The tale of the trek 

How octogenarians Martin and Esther Kafer climbed Kilimanjaro, set a world record and found both hope and despair

click to flip through (5) BY SUE OAKEY-BAKER
 

Page 6 of 10

"Esther made these," says Martin. "We got very cold once, on an expedition. We had to bivy. When we got home, she made these down jackets and our sleeping bags." He smiles at his wife.

"How long ago was that?" I sense the answer.

"1965." Martin's memory kicks in immediately.

"No way! They're older than me!" We all have a chuckle at their 47-year-old gear, but it seems in good shape apart from a few patches.

The group wants to know what summit night will be like. It will take 13 hours to go to the summit and back to high camp. We begin to hike at night so that we will be on the summit close to sunrise. Otherwise the clouds rise up quickly from the plains and obscure the view. It has also been said that if you could see the way, you might not go. It could be anywhere between minus 4 and minus 30 Celsius. It could be windy or it could be calm. It could snow. If the sky is clear we could see a full moon. The forecast changes quickly. Kilimanjaro is so big and so alone that it makes its own weather. How hard will it be? I don't know. It varies from person to person.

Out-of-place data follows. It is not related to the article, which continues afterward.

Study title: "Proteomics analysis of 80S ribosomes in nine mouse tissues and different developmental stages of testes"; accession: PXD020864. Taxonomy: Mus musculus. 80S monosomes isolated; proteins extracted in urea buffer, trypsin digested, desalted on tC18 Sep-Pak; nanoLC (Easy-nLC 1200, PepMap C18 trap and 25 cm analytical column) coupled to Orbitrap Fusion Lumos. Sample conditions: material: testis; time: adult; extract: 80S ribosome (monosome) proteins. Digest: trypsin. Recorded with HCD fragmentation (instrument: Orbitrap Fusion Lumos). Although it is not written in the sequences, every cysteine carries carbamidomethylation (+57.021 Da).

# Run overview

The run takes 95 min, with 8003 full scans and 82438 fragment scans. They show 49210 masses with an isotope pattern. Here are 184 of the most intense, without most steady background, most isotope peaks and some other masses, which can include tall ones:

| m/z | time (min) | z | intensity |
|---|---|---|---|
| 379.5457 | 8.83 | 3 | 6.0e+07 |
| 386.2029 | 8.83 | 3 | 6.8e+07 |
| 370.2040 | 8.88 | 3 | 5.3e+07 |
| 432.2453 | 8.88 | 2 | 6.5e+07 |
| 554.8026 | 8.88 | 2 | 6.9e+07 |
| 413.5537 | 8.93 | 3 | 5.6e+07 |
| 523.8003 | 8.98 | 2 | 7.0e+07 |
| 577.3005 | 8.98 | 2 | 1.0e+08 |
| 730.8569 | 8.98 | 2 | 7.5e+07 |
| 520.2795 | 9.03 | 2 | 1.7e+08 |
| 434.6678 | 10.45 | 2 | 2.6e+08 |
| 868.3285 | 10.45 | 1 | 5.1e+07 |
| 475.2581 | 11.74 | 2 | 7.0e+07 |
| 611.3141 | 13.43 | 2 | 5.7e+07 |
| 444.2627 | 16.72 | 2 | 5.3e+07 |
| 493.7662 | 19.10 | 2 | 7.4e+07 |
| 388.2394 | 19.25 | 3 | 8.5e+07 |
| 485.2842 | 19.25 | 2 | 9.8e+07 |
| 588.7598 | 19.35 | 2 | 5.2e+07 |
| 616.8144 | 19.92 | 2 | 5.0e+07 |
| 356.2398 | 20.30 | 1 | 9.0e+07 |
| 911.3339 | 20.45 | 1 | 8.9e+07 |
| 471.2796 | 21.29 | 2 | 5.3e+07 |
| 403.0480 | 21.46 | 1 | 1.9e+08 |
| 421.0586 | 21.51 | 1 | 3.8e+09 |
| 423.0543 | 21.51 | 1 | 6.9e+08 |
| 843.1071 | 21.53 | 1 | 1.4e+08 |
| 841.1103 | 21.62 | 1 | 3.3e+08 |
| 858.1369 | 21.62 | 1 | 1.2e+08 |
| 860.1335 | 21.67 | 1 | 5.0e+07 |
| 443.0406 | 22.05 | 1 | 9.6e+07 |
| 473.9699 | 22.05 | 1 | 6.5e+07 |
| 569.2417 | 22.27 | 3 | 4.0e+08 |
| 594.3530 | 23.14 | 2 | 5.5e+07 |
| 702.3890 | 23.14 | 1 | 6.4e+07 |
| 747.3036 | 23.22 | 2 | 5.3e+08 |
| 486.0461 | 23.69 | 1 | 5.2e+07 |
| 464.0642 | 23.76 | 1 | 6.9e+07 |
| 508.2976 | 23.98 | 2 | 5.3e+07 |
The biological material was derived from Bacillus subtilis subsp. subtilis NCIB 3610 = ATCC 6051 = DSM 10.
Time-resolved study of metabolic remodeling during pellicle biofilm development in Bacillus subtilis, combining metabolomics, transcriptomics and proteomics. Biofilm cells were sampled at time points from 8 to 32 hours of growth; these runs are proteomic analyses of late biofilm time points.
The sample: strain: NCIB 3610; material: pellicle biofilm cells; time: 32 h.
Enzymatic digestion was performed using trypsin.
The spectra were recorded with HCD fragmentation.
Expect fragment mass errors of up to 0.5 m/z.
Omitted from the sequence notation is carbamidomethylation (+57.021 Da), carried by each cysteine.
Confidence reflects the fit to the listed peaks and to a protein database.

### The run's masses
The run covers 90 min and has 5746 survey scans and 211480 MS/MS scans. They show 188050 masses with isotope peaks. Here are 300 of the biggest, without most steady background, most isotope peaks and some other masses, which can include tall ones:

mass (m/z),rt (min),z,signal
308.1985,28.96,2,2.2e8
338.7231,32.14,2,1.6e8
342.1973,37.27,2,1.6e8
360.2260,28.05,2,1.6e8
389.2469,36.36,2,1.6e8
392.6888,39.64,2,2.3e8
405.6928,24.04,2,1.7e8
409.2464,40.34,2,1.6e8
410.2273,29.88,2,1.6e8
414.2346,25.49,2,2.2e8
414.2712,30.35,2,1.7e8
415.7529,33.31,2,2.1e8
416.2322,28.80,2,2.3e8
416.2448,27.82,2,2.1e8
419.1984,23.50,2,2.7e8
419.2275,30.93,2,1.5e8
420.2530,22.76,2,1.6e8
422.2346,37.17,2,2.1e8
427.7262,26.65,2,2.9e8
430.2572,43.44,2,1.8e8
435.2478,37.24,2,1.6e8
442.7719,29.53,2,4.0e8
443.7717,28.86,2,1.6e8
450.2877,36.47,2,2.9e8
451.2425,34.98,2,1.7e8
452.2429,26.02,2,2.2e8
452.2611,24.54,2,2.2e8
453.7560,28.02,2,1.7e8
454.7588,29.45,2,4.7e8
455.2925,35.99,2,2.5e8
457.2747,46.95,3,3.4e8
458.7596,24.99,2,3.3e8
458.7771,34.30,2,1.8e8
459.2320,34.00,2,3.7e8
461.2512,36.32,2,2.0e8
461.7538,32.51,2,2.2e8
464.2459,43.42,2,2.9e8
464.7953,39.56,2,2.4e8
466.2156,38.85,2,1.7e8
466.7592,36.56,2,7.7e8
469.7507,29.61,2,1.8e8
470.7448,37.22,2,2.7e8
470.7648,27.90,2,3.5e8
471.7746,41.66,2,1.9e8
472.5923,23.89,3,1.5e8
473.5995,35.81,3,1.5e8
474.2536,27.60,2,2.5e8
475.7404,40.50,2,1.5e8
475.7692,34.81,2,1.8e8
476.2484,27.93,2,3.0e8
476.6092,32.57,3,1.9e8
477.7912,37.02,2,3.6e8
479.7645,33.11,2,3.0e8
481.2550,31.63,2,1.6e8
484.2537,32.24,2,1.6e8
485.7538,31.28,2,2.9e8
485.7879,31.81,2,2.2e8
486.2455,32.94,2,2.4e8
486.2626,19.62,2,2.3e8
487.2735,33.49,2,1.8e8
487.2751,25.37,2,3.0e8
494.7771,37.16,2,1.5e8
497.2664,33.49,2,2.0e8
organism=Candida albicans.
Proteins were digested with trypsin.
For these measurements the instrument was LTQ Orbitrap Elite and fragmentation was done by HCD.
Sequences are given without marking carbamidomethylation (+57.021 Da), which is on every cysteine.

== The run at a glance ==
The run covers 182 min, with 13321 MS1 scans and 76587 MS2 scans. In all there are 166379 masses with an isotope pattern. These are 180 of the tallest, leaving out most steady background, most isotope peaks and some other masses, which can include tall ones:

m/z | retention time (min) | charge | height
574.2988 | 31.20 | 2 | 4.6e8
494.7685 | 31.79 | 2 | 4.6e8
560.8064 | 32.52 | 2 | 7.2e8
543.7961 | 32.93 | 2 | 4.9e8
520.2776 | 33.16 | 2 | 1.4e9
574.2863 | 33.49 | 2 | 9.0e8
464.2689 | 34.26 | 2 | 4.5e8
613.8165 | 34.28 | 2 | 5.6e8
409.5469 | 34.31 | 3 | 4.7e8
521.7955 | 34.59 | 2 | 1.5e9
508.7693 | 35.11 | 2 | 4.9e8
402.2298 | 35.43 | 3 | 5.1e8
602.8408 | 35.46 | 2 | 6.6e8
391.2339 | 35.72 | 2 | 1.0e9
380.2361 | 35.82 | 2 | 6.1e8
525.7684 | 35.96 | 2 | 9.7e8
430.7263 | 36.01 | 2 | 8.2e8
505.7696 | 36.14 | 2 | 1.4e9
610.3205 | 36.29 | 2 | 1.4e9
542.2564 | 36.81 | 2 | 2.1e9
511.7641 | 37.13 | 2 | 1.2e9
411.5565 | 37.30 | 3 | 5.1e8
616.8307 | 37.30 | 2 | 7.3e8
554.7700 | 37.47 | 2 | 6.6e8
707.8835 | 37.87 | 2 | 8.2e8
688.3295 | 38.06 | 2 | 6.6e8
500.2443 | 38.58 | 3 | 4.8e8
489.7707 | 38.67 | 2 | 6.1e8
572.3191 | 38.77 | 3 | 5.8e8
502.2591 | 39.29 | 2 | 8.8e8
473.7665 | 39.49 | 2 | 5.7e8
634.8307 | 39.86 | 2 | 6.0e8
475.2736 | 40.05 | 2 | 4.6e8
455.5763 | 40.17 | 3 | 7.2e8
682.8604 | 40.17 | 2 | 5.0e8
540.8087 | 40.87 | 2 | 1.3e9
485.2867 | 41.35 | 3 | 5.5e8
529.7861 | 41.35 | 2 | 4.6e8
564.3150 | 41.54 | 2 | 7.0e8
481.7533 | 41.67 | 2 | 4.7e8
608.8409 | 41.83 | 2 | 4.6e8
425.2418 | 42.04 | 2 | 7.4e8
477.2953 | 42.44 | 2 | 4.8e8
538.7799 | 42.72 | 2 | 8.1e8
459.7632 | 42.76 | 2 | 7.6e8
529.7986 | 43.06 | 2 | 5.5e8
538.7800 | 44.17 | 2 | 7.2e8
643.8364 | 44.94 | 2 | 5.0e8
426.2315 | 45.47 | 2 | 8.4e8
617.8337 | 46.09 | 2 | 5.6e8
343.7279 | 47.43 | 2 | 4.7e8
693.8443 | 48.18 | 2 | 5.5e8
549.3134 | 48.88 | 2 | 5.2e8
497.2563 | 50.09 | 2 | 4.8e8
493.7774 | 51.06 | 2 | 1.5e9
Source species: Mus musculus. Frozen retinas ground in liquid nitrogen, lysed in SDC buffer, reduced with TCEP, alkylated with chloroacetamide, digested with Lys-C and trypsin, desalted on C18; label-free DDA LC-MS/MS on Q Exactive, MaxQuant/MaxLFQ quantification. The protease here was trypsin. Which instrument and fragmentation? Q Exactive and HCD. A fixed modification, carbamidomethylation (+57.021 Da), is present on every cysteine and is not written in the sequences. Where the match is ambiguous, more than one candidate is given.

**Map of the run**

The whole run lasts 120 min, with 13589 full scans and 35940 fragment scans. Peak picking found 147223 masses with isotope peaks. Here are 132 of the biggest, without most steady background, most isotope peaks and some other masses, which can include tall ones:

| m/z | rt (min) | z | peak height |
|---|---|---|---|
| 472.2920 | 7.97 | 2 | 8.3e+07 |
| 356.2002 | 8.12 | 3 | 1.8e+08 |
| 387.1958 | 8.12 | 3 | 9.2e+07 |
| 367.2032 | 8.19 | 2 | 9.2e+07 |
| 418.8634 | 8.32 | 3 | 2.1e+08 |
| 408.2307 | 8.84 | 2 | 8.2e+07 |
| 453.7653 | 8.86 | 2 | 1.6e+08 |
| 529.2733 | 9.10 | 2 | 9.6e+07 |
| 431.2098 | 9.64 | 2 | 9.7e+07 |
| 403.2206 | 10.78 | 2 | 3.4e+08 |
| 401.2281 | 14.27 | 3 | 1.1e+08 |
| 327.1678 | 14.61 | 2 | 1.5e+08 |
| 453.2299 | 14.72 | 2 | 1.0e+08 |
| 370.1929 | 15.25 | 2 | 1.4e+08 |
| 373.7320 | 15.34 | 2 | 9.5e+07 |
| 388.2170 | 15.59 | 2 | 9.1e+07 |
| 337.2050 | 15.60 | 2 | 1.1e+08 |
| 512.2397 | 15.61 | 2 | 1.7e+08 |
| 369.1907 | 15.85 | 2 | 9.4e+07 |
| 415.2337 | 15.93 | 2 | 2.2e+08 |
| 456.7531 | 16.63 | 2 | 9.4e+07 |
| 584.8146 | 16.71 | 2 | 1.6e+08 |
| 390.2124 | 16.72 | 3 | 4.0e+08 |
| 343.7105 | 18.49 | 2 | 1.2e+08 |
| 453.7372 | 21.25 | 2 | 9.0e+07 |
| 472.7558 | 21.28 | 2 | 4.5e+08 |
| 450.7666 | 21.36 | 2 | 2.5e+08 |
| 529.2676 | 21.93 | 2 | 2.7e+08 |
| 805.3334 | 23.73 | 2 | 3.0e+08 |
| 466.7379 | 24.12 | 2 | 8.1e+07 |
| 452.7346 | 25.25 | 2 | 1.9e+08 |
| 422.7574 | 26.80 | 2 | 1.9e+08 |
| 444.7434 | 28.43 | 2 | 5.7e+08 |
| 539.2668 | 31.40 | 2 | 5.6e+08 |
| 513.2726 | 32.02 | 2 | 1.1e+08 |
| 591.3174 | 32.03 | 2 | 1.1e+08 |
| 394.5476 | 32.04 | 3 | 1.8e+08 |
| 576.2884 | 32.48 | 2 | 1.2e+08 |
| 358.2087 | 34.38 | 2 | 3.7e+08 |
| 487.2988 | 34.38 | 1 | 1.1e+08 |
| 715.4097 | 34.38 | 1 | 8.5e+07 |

They have done everything right. They have trained, they have the proper equipment, they have ascended at a slow and steady rate without overexerting in order to acclimatize, they have taken Diamox (a diuretic that speeds acclimatization), they have eaten a diet high in carbs, they have kept hydrated. But there is no guarantee that they will make the summit.

And you can do everything right to prevent Alzheimer's and still get it.

The next day we cross the barren saddle in six and a half hours and arrive at our high camp, Kibo Hut, at 4,714 metres, nestled at the base of the grey volcanic cone, which is Kibo. I point out the scree path that zigzags its way up the side of the mountain, getting steeper as it gets higher, until it reaches the crater rim. At 11 p.m. we will begin our push to the summit.

We spend the late afternoon packing daypacks for the summit. I circulate to answer questions. "Don't forget your sunglasses and sunscreen. They'll be the last thing on your mind at 11 tonight." Memory lapses can affect emotions and cause anxiety. The air is thin and the pressure of making the summit nears. Tolerance wanes and fear slips in. "You are the worst tent-mate I've ever had!" One spouse says to another. "You're good at your job at home but you are useless here." The couples vent their anxieties. When you love someone you have to learn to forgive because they will hurt you. Facing the adversity together ultimately makes their relationship stronger. But what would happen if the mood changes were constant and permanent and abusive? What if your partner was getting Alzheimer's? What if your partner forgot who you were?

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